cable 0.1.0+1

  • README.md
  • CHANGELOG.md
  • Installing
  • Versions
  • 0

cable

An extensible and simple logging framework.
Build Status Pub Package Version Latest Dartdocs

The cable package provides a re-usable interface for logging and defining custom logging destinations, such as file I/O, remote web services, and more.

Installation

Add cable as under dependencies in your pubspec.yaml file:

dependencies:
  cable: ^0.1.0

And that's it! See usage for details.

Usage

Getting started

Out of the box cable provides two top-level methods, log and logLazy.

For simple string messages, use log:

void main() {
  log('Hello World!');
}

And for more complex messages that will need to be computed, use logLazy:

void main() {
  logLazy(() => 'The 100th digit of PI is ${computePiDigits(100)}');
}

Depending on the severity level, the closure for logLazy may not be invoked.

Both of these methods are intended to be for simpler use cases, with drawbacks:

  • They just print string-like objects to console.
  • The default severity is Severity.debug (all messages).
  • They don't (immediately) support custom formatting, destinations, severity.

HINT: Define a default Severity using Dart declaration variables.

In the VM, set CABLE_DEFAULT_SEVERITY to 4, or Severity.warning.

$ dart bin/app.dart -dCABLE_DEFAULT_SEVERITY=4

Read more about Dart declaration variables.

Creating a logger

A Logger class can be created and used for dependency injection:

void main() {
  final logger = new Logger();
  final service = new Service(logger: logger);
  // ...
}

You can also set the severity threshold:

void main() {
  final logger = new Logger(
    severity: Severity.warning,
  );
}

Or define a simple string formatter:

void main() {
  final logger = new Logger(
    // Writes string logs in the format of {name}: {message}.
    formatter: (record) => '${record.origin}: ${record.payload}',
  );
}

By default, a Logger just prints to the console. You can also configure one:

Custom destination(s)

NOTE: This package intentionally is sparse on opinions or specific destinations in order to reduce your transitive dependencies to an absolute minimum. We encourage you to write and contribute to cable_* packages that provide interesting destinations/endpoints for cable!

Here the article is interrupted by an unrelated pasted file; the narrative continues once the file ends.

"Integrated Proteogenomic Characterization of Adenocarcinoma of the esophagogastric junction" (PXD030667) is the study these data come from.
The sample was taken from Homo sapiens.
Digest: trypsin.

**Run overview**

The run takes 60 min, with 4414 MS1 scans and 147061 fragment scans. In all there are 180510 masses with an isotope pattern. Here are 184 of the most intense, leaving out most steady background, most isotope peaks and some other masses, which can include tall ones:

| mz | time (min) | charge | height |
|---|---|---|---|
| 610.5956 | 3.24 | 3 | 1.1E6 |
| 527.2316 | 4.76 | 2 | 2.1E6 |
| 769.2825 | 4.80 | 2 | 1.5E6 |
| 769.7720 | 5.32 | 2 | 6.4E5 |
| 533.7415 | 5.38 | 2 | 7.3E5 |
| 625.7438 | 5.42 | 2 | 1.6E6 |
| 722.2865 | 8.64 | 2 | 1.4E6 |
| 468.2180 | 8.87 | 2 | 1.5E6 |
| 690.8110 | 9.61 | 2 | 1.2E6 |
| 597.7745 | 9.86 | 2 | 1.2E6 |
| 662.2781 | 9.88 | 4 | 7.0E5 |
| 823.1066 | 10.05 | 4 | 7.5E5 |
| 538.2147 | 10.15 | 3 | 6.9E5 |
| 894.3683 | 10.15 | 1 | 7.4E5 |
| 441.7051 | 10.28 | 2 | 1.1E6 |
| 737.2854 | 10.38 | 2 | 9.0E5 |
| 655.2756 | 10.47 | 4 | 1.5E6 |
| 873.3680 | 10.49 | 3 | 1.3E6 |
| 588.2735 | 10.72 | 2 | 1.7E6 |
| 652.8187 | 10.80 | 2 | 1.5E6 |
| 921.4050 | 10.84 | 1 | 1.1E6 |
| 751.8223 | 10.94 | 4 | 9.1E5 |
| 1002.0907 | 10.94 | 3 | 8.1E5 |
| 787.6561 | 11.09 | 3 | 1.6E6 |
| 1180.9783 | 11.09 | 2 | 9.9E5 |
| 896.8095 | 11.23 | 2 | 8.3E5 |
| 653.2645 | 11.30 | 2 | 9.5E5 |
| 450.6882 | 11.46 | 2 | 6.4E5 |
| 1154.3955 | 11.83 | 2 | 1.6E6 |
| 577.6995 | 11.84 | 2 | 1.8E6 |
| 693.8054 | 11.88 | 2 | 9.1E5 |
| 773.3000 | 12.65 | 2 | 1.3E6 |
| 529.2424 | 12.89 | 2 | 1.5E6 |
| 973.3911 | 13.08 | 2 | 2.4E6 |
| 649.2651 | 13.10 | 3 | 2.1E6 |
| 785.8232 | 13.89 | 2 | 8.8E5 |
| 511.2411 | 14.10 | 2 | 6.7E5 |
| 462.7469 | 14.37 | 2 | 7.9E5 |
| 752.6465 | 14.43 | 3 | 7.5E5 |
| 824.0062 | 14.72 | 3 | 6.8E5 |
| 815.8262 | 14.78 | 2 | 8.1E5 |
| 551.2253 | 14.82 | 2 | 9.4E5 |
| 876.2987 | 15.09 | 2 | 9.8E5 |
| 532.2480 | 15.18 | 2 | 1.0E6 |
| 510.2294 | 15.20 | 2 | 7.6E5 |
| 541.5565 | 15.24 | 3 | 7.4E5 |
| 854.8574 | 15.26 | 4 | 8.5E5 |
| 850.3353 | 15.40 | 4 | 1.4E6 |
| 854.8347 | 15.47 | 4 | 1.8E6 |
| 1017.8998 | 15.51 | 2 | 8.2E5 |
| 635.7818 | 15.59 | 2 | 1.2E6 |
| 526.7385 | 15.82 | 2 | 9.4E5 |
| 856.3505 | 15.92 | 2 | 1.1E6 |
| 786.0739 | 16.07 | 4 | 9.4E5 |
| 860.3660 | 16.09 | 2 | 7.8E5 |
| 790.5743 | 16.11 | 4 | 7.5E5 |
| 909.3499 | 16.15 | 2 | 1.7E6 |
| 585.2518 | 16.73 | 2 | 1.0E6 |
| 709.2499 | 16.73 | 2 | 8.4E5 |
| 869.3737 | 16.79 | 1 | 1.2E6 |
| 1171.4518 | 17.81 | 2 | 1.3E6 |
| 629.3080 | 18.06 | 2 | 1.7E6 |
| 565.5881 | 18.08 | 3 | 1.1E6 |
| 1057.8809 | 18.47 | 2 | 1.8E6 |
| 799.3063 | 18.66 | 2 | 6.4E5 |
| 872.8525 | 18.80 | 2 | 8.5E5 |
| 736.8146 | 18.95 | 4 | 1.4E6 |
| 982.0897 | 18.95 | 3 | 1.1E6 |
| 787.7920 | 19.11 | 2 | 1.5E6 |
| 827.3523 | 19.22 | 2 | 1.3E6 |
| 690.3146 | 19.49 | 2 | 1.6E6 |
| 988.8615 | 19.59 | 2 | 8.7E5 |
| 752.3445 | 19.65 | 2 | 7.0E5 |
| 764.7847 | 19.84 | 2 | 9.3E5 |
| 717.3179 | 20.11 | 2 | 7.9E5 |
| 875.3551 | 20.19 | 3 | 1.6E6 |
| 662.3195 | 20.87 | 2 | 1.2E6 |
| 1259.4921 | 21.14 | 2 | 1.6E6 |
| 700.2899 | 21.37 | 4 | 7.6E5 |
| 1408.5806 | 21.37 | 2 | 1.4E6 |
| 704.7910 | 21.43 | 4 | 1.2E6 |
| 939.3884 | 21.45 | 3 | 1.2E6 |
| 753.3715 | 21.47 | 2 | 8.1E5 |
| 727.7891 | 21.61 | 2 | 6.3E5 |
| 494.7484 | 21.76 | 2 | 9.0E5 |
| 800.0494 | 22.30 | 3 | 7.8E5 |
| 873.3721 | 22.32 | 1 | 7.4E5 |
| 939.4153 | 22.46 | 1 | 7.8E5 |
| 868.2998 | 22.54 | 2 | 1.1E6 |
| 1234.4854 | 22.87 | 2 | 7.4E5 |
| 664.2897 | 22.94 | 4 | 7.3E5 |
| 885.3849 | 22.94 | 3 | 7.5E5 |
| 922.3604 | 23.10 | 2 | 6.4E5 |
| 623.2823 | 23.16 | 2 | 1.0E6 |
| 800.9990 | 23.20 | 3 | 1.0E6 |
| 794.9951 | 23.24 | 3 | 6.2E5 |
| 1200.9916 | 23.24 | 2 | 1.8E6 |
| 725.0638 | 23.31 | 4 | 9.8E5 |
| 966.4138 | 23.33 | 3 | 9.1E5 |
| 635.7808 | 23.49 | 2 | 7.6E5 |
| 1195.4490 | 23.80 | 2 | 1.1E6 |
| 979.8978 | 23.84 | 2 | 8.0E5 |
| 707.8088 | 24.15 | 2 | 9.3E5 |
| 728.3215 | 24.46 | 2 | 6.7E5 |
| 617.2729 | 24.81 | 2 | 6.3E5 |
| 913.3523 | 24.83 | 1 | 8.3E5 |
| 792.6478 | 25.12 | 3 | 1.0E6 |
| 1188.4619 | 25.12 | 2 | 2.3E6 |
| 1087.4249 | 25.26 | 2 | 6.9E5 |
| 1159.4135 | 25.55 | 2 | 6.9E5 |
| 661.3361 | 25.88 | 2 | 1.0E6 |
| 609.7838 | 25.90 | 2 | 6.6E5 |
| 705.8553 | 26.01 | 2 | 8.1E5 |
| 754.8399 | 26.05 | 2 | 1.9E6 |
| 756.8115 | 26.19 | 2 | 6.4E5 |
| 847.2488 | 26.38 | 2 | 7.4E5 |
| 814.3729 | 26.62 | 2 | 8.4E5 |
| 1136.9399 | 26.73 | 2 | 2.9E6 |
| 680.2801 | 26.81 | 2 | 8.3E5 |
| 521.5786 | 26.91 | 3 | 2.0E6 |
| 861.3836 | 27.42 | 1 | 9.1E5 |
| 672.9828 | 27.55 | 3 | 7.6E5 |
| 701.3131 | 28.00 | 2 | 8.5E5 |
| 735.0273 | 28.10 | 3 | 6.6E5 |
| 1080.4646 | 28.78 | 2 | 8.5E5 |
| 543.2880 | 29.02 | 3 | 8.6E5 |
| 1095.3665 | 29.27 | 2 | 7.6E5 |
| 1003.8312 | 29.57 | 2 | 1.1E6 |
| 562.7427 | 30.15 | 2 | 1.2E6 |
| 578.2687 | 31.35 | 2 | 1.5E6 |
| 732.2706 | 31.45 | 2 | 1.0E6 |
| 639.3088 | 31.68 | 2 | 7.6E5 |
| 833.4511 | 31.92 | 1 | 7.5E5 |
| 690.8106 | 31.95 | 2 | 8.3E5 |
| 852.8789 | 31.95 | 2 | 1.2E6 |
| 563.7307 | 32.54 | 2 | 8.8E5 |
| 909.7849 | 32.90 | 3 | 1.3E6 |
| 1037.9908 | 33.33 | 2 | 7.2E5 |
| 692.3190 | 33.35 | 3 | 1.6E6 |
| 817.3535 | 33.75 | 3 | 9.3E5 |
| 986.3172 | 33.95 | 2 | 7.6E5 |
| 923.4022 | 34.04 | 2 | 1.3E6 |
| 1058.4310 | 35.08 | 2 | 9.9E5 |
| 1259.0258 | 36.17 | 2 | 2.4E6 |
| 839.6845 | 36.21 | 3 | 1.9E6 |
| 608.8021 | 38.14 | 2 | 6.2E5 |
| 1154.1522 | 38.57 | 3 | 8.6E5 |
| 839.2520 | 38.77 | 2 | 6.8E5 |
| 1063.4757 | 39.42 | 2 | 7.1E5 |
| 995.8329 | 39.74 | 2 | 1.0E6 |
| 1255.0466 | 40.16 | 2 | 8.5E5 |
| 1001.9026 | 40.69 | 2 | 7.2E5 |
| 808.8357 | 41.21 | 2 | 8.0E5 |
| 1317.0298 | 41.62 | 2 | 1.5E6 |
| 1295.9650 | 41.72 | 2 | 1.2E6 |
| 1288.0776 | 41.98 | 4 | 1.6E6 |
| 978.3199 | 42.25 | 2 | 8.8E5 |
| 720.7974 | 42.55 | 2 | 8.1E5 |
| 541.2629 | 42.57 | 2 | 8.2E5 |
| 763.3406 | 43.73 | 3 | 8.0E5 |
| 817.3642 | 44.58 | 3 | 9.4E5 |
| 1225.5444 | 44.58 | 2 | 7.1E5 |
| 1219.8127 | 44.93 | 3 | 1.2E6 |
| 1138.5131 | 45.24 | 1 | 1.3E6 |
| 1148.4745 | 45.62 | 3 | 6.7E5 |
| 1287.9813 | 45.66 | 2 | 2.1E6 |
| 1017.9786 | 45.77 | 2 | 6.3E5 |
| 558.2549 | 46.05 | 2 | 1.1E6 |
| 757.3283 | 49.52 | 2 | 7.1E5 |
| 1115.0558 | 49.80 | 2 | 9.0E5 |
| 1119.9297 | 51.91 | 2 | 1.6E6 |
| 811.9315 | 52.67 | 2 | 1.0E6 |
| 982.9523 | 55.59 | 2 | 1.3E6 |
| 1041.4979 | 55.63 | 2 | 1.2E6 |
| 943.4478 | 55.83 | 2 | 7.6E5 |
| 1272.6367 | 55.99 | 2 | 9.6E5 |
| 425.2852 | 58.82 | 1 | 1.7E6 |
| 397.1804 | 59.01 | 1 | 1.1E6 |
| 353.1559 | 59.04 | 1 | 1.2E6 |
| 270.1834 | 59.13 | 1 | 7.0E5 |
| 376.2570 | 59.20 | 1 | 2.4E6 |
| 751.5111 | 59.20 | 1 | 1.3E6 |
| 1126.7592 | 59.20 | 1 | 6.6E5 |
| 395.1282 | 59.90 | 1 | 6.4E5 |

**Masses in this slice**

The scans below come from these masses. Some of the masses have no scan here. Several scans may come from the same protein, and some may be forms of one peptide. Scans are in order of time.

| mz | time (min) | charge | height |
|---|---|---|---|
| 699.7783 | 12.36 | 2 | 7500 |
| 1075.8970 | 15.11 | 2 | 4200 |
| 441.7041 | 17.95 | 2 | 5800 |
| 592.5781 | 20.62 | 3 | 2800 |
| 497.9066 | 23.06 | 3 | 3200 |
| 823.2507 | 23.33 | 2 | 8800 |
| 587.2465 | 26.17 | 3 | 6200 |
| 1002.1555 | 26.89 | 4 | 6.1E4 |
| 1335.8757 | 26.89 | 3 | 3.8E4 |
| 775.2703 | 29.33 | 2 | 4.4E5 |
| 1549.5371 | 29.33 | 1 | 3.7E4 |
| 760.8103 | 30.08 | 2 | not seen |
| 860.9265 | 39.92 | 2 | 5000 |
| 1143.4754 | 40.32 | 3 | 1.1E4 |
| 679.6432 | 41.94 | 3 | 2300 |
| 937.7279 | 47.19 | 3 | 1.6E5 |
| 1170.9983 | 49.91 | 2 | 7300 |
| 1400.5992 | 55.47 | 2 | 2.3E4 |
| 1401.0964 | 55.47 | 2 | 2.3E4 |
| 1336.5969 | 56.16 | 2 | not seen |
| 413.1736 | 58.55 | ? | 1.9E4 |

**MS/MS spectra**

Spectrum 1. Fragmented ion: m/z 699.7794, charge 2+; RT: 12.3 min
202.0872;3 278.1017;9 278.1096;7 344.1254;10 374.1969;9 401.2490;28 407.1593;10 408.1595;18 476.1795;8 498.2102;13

void main() {
  final logger = new Logger(
   destinations: [
     // Any class that implements Sink<Record>
   ],
 );
}

Several built-in classes are available cross platform:

void main() {
  final logger = new Logger(
   destinations: [
     // Does nothing.
     LogSink.nullSink,
     
     // Prints to console.
     LogSink.printSink,
     
     // Use any Sink<String> instance, such as a `StreamController`.
     new LogSink.writeToSink(someEventController),
     
     // Use any StringSink instance, such as a `StringBuffer`.
     new LogSink.writeToBuffer(stringBuffer),
   ],
  );
}

It's also easy to create your own plugin packages!

class FileSink implements Sink<Record> {
  @override
  void add(Record data) { /* Write to a file. */ }

  @override
  void close() { /* Close the file stream. */ }
}

void main() {
  final logger = new Logger(
    destinations: [new FileSink(/*...*/)],
  );
}

Override Functions

It's possible to replace log and logLazy to forward to your own configured Logger instance at runtime - use scope:

void runLogged(Logger logger) {
  logger.scope(() => startApplication());
}

Using zones, any calls to log or logLazy inside of context of startApplication() will now use your custom logger class, not the default top-level function behavior.

Contributing

We welcome a diverse set of contributions, including, but not limited to:

For the stability of the API and existing users, consider opening an issue first before implementing a large new feature or breaking an API. For smaller changes (like documentation, minor bug fixes), just send a pull request.

Testing

All pull requests are validated against travis, and must pass. The build_runner package lives in a mono repository with other build packages, and all of the following checks must pass for each package.

Ensure code passes all our analyzer checks:

$ dartanalyzer .

Ensure all code is formatted with the latest dev-channel SDK.

$ dartfmt -w .

Run all of our unit tests:

$ pub run test

0.1.0+1

  • Allows the Dart SDK >=1.25.0-dev so it can be used in Flutter.

0.1.0

  • Initial release.

Use this package as a library

1. Depend on it

Add this to your package's pubspec.yaml file:


dependencies:
  cable: ^0.1.0+1

2. Install it

You can install packages from the command line:

with pub:


$ pub get

Alternatively, your editor might support pub get. Check the docs for your editor to learn more.

3. Import it

Now in your Dart code, you can use:


import 'package:cable/cable.dart';
  
Version Uploaded Documentation Archive
0.1.0+1 Oct 21, 2017 Go to the documentation of cable 0.1.0+1 Download cable 0.1.0+1 archive
0.1.0 Oct 20, 2017 Go to the documentation of cable 0.1.0 Download cable 0.1.0 archive
Popularity:
Describes how popular the package is relative to other packages. [more]
0
Health:
Code health derived from static analysis. [more]
0
Maintenance:
Reflects how tidy and up-to-date the package is. [more]
0
Overall:
Weighted score of the above. [more]
0
Learn more about scoring.

The package version is not analyzed, because it does not support Dart 2. Until this is resolved, the package will receive a health and maintenance score of 0.

Issues and suggestions

Support Dart 2 in pubspec.yaml.

The SDK constraint in pubspec.yaml doesn't allow the Dart 2.0.0 release. For information about upgrading it to be Dart 2 compatible, please see https://www.dartlang.org/dart-2#migration.

Dependencies

Package Constraint Resolved Available
Direct dependencies
Dart SDK >=1.25.0-dev <2.0.0